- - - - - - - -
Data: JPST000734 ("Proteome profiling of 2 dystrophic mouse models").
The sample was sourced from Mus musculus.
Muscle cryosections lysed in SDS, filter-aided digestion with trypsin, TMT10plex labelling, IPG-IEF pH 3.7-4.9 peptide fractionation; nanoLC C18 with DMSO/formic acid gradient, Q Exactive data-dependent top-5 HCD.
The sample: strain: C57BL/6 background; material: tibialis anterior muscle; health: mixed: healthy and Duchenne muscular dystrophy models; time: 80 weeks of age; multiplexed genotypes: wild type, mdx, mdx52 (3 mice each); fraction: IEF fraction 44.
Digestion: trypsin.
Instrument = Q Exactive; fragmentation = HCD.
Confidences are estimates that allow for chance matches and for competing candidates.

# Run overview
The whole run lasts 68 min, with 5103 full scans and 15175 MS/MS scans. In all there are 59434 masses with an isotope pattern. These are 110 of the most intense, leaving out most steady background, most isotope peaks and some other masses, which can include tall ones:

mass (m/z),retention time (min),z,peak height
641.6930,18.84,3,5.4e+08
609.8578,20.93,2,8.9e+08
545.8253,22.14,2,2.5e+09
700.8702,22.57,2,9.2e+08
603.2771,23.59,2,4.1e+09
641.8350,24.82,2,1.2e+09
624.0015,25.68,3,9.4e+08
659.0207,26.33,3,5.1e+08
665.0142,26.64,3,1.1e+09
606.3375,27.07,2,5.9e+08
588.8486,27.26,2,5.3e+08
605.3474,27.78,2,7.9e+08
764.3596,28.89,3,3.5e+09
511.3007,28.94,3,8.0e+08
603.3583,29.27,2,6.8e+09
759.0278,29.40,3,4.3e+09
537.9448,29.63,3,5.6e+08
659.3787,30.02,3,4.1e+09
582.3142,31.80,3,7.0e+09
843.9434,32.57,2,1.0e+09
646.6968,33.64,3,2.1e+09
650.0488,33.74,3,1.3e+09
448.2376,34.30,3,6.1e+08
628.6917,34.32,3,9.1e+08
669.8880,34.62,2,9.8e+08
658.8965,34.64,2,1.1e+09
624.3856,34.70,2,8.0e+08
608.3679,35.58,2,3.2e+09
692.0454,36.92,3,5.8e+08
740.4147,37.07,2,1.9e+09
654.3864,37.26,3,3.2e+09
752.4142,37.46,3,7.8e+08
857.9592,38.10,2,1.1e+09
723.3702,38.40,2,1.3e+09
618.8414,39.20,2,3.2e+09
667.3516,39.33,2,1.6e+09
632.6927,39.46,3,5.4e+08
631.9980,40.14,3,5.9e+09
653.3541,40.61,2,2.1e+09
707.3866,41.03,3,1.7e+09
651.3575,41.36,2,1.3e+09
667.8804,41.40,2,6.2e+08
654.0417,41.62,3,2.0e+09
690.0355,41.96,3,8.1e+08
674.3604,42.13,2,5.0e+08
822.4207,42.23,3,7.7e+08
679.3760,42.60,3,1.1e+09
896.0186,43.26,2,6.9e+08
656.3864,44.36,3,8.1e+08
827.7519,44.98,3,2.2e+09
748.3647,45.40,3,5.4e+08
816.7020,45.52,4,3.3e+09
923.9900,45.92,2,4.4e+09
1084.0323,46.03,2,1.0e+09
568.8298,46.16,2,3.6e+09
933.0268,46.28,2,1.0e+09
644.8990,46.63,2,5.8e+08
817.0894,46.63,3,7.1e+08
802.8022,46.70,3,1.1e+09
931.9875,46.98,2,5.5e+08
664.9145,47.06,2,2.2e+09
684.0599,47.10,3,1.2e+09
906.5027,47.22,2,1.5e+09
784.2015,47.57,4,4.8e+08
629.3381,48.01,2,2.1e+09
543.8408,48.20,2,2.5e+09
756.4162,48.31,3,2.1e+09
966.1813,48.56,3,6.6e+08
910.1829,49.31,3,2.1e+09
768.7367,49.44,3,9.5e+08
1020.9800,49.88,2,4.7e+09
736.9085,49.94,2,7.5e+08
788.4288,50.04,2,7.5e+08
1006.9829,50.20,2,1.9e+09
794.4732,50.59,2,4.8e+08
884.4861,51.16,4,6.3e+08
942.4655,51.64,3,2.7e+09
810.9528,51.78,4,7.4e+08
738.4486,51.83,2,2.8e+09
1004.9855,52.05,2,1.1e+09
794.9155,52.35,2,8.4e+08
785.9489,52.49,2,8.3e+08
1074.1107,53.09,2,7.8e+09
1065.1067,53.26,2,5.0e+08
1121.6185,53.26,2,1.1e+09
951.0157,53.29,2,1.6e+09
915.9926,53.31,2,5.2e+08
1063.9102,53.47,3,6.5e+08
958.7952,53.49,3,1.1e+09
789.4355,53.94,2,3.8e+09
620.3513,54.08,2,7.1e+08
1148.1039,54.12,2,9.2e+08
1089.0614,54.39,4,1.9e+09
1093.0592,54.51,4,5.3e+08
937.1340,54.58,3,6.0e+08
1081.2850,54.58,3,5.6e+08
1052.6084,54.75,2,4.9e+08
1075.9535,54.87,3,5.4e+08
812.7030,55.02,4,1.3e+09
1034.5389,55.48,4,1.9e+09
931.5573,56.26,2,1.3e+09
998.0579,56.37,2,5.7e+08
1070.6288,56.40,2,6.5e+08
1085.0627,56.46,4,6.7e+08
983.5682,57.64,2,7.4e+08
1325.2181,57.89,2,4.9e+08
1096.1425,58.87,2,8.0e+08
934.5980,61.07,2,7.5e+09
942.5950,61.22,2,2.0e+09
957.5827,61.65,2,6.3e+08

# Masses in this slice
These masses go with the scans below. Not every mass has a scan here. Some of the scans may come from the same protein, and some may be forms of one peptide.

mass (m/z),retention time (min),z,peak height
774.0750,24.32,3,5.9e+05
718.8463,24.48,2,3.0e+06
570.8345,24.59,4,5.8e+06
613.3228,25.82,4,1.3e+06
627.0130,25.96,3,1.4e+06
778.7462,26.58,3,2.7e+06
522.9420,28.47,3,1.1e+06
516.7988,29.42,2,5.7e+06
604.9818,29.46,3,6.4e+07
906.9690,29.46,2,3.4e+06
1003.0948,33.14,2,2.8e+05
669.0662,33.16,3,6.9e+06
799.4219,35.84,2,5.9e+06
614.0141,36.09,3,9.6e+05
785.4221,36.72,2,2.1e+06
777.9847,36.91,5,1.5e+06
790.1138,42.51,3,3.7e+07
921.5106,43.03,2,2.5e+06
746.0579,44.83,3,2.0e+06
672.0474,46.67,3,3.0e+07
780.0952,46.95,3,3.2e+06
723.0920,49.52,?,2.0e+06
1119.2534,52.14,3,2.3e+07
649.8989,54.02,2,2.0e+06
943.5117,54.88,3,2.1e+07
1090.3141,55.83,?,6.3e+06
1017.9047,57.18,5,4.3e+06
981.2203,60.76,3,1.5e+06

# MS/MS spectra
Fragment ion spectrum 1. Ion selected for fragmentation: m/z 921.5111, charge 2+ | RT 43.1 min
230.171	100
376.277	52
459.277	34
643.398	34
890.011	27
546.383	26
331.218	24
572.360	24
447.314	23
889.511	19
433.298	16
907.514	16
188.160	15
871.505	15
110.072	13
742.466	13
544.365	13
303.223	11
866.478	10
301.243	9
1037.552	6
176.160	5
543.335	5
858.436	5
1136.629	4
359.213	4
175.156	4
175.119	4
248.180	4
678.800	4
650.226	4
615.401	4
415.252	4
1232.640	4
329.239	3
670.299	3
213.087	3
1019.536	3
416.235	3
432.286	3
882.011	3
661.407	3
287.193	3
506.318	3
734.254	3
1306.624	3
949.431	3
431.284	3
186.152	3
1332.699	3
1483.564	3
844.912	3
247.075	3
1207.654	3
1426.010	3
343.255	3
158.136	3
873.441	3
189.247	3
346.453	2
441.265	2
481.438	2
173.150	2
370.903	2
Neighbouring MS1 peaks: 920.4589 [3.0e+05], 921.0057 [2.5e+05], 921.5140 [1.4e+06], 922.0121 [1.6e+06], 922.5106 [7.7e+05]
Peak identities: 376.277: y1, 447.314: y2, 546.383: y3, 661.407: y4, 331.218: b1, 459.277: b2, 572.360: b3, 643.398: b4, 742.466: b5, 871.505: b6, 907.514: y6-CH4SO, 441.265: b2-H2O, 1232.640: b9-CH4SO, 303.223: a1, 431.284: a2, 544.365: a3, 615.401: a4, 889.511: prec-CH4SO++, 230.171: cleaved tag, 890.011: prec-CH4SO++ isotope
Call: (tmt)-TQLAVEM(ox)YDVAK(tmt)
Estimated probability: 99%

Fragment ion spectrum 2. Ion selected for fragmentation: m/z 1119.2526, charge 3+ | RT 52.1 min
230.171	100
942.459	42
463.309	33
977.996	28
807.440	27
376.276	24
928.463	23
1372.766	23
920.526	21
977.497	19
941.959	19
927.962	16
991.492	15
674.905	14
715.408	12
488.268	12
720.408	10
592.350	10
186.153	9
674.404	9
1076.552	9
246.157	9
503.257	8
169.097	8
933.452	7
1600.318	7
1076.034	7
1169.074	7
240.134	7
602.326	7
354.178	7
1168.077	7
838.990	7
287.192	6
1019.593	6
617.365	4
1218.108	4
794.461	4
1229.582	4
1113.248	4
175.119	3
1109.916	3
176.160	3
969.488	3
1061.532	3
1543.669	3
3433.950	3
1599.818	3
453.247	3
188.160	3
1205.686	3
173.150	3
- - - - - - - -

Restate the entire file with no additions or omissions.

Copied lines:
Data: JPST000734 ("Proteome profiling of 2 dystrophic mouse models").
The sample was sourced from Mus musculus.
Muscle cryosections lysed in SDS, filter-aided digestion with trypsin, TMT10plex labelling, IPG-IEF pH 3.7-4.9 peptide fractionation; nanoLC C18 with DMSO/formic acid gradient, Q Exactive data-dependent top-5 HCD.
The sample: strain: C57BL/6 background; material: tibialis anterior muscle; health: mixed: healthy and Duchenne muscular dystrophy models; time: 80 weeks of age; multiplexed genotypes: wild type, mdx, mdx52 (3 mice each); fraction: IEF fraction 44.
Digestion: trypsin.
Instrument = Q Exactive; fragmentation = HCD.
Confidences are estimates that allow for chance matches and for competing candidates.

# Run overview
The whole run lasts 68 min, with 5103 full scans and 15175 MS/MS scans. In all there are 59434 masses with an isotope pattern. These are 110 of the most intense, leaving out most steady background, most isotope peaks and some other masses, which can include tall ones:

mass (m/z),retention time (min),z,peak height
641.6930,18.84,3,5.4e+08
609.8578,20.93,2,8.9e+08
545.8253,22.14,2,2.5e+09
700.8702,22.57,2,9.2e+08
603.2771,23.59,2,4.1e+09
641.8350,24.82,2,1.2e+09
624.0015,25.68,3,9.4e+08
659.0207,26.33,3,5.1e+08
665.0142,26.64,3,1.1e+09
606.3375,27.07,2,5.9e+08
588.8486,27.26,2,5.3e+08
605.3474,27.78,2,7.9e+08
764.3596,28.89,3,3.5e+09
511.3007,28.94,3,8.0e+08
603.3583,29.27,2,6.8e+09
759.0278,29.40,3,4.3e+09
537.9448,29.63,3,5.6e+08
659.3787,30.02,3,4.1e+09
582.3142,31.80,3,7.0e+09
843.9434,32.57,2,1.0e+09
646.6968,33.64,3,2.1e+09
650.0488,33.74,3,1.3e+09
448.2376,34.30,3,6.1e+08
628.6917,34.32,3,9.1e+08
669.8880,34.62,2,9.8e+08
658.8965,34.64,2,1.1e+09
624.3856,34.70,2,8.0e+08
608.3679,35.58,2,3.2e+09
692.0454,36.92,3,5.8e+08
740.4147,37.07,2,1.9e+09
654.3864,37.26,3,3.2e+09
752.4142,37.46,3,7.8e+08
857.9592,38.10,2,1.1e+09
723.3702,38.40,2,1.3e+09
618.8414,39.20,2,3.2e+09
667.3516,39.33,2,1.6e+09
632.6927,39.46,3,5.4e+08
631.9980,40.14,3,5.9e+09
653.3541,40.61,2,2.1e+09
707.3866,41.03,3,1.7e+09
651.3575,41.36,2,1.3e+09
667.8804,41.40,2,6.2e+08
654.0417,41.62,3,2.0e+09
690.0355,41.96,3,8.1e+08
674.3604,42.13,2,5.0e+08
822.4207,42.23,3,7.7e+08
679.3760,42.60,3,1.1e+09
896.0186,43.26,2,6.9e+08
656.3864,44.36,3,8.1e+08
827.7519,44.98,3,2.2e+09
748.3647,45.40,3,5.4e+08
816.7020,45.52,4,3.3e+09
923.9900,45.92,2,4.4e+09
1084.0323,46.03,2,1.0e+09
568.8298,46.16,2,3.6e+09
933.0268,46.28,2,1.0e+09
644.8990,46.63,2,5.8e+08
817.0894,46.63,3,7.1e+08
802.8022,46.70,3,1.1e+09
931.9875,46.98,2,5.5e+08
664.9145,47.06,2,2.2e+09
684.0599,47.10,3,1.2e+09
906.5027,47.22,2,1.5e+09
784.2015,47.57,4,4.8e+08
629.3381,48.01,2,2.1e+09
543.8408,48.20,2,2.5e+09
756.4162,48.31,3,2.1e+09
966.1813,48.56,3,6.6e+08
910.1829,49.31,3,2.1e+09
768.7367,49.44,3,9.5e+08
1020.9800,49.88,2,4.7e+09
736.9085,49.94,2,7.5e+08
788.4288,50.04,2,7.5e+08
1006.9829,50.20,2,1.9e+09
794.4732,50.59,2,4.8e+08
884.4861,51.16,4,6.3e+08
942.4655,51.64,3,2.7e+09
810.9528,51.78,4,7.4e+08
738.4486,51.83,2,2.8e+09
1004.9855,52.05,2,1.1e+09
794.9155,52.35,2,8.4e+08
785.9489,52.49,2,8.3e+08
1074.1107,53.09,2,7.8e+09
1065.1067,53.26,2,5.0e+08
1121.6185,53.26,2,1.1e+09
951.0157,53.29,2,1.6e+09
915.9926,53.31,2,5.2e+08
1063.9102,53.47,3,6.5e+08
958.7952,53.49,3,1.1e+09
789.4355,53.94,2,3.8e+09
620.3513,54.08,2,7.1e+08
1148.1039,54.12,2,9.2e+08
1089.0614,54.39,4,1.9e+09
1093.0592,54.51,4,5.3e+08
937.1340,54.58,3,6.0e+08
1081.2850,54.58,3,5.6e+08
1052.6084,54.75,2,4.9e+08
1075.9535,54.87,3,5.4e+08
812.7030,55.02,4,1.3e+09
1034.5389,55.48,4,1.9e+09
931.5573,56.26,2,1.3e+09
998.0579,56.37,2,5.7e+08
1070.6288,56.40,2,6.5e+08
1085.0627,56.46,4,6.7e+08
983.5682,57.64,2,7.4e+08
1325.2181,57.89,2,4.9e+08
1096.1425,58.87,2,8.0e+08
934.5980,61.07,2,7.5e+09
942.5950,61.22,2,2.0e+09
957.5827,61.65,2,6.3e+08

# Masses in this slice
These masses go with the scans below. Not every mass has a scan here. Some of the scans may come from the same protein, and some may be forms of one peptide.

mass (m/z),retention time (min),z,peak height
774.0750,24.32,3,5.9e+05
718.8463,24.48,2,3.0e+06
570.8345,24.59,4,5.8e+06
613.3228,25.82,4,1.3e+06
627.0130,25.96,3,1.4e+06
778.7462,26.58,3,2.7e+06
522.9420,28.47,3,1.1e+06
516.7988,29.42,2,5.7e+06
604.9818,29.46,3,6.4e+07
906.9690,29.46,2,3.4e+06
1003.0948,33.14,2,2.8e+05
669.0662,33.16,3,6.9e+06
799.4219,35.84,2,5.9e+06
614.0141,36.09,3,9.6e+05
785.4221,36.72,2,2.1e+06
777.9847,36.91,5,1.5e+06
790.1138,42.51,3,3.7e+07
921.5106,43.03,2,2.5e+06
746.0579,44.83,3,2.0e+06
672.0474,46.67,3,3.0e+07
780.0952,46.95,3,3.2e+06
723.0920,49.52,?,2.0e+06
1119.2534,52.14,3,2.3e+07
649.8989,54.02,2,2.0e+06
943.5117,54.88,3,2.1e+07
1090.3141,55.83,?,6.3e+06
1017.9047,57.18,5,4.3e+06
981.2203,60.76,3,1.5e+06

# MS/MS spectra
Fragment ion spectrum 1. Ion selected for fragmentation: m/z 921.5111, charge 2+ | RT 43.1 min
230.171	100
376.277	52
459.277	34
643.398	34
890.011	27
546.383	26
331.218	24
572.360	24
447.314	23
889.511	19
433.298	16
907.514	16
188.160	15
871.505	15
110.072	13
742.466	13
544.365	13
303.223	11
866.478	10
301.243	9
1037.552	6
176.160	5
543.335	5
858.436	5
1136.629	4
359.213	4
175.156	4
175.119	4
248.180	4
678.800	4
650.226	4
615.401	4
415.252	4
1232.640	4
329.239	3
670.299	3
213.087	3
1019.536	3
416.235	3
432.286	3
882.011	3
661.407	3
287.193	3
506.318	3
734.254	3
1306.624	3
949.431	3
431.284	3
186.152	3
1332.699	3
1483.564	3
844.912	3
247.075	3
1207.654	3
1426.010	3
343.255	3
158.136	3
873.441	3
189.247	3
346.453	2
441.265	2
481.438	2
173.150	2
370.903	2
Neighbouring MS1 peaks: 920.4589 [3.0e+05], 921.0057 [2.5e+05], 921.5140 [1.4e+06], 922.0121 [1.6e+06], 922.5106 [7.7e+05]
Peak identities: 376.277: y1, 447.314: y2, 546.383: y3, 661.407: y4, 331.218: b1, 459.277: b2, 572.360: b3, 643.398: b4, 742.466: b5, 871.505: b6, 907.514: y6-CH4SO, 441.265: b2-H2O, 1232.640: b9-CH4SO, 303.223: a1, 431.284: a2, 544.365: a3, 615.401: a4, 889.511: prec-CH4SO++, 230.171: cleaved tag, 890.011: prec-CH4SO++ isotope
Call: (tmt)-TQLAVEM(ox)YDVAK(tmt)
Estimated probability: 99%

Fragment ion spectrum 2. Ion selected for fragmentation: m/z 1119.2526, charge 3+ | RT 52.1 min
230.171	100
942.459	42
463.309	33
977.996	28
807.440	27
376.276	24
928.463	23
1372.766	23
920.526	21
977.497	19
941.959	19
927.962	16
991.492	15
674.905	14
715.408	12
488.268	12
720.408	10
592.350	10
186.153	9
674.404	9
1076.552	9
246.157	9
503.257	8
169.097	8
933.452	7
1600.318	7
1076.034	7
1169.074	7
240.134	7
602.326	7
354.178	7
1168.077	7
838.990	7
287.192	6
1019.593	6
617.365	4
1218.108	4
794.461	4
1229.582	4
1113.248	4
175.119	3
1109.916	3
176.160	3
969.488	3
1061.532	3
1543.669	3
3433.950	3
1599.818	3
453.247	3
188.160	3
1205.686	3
173.150	3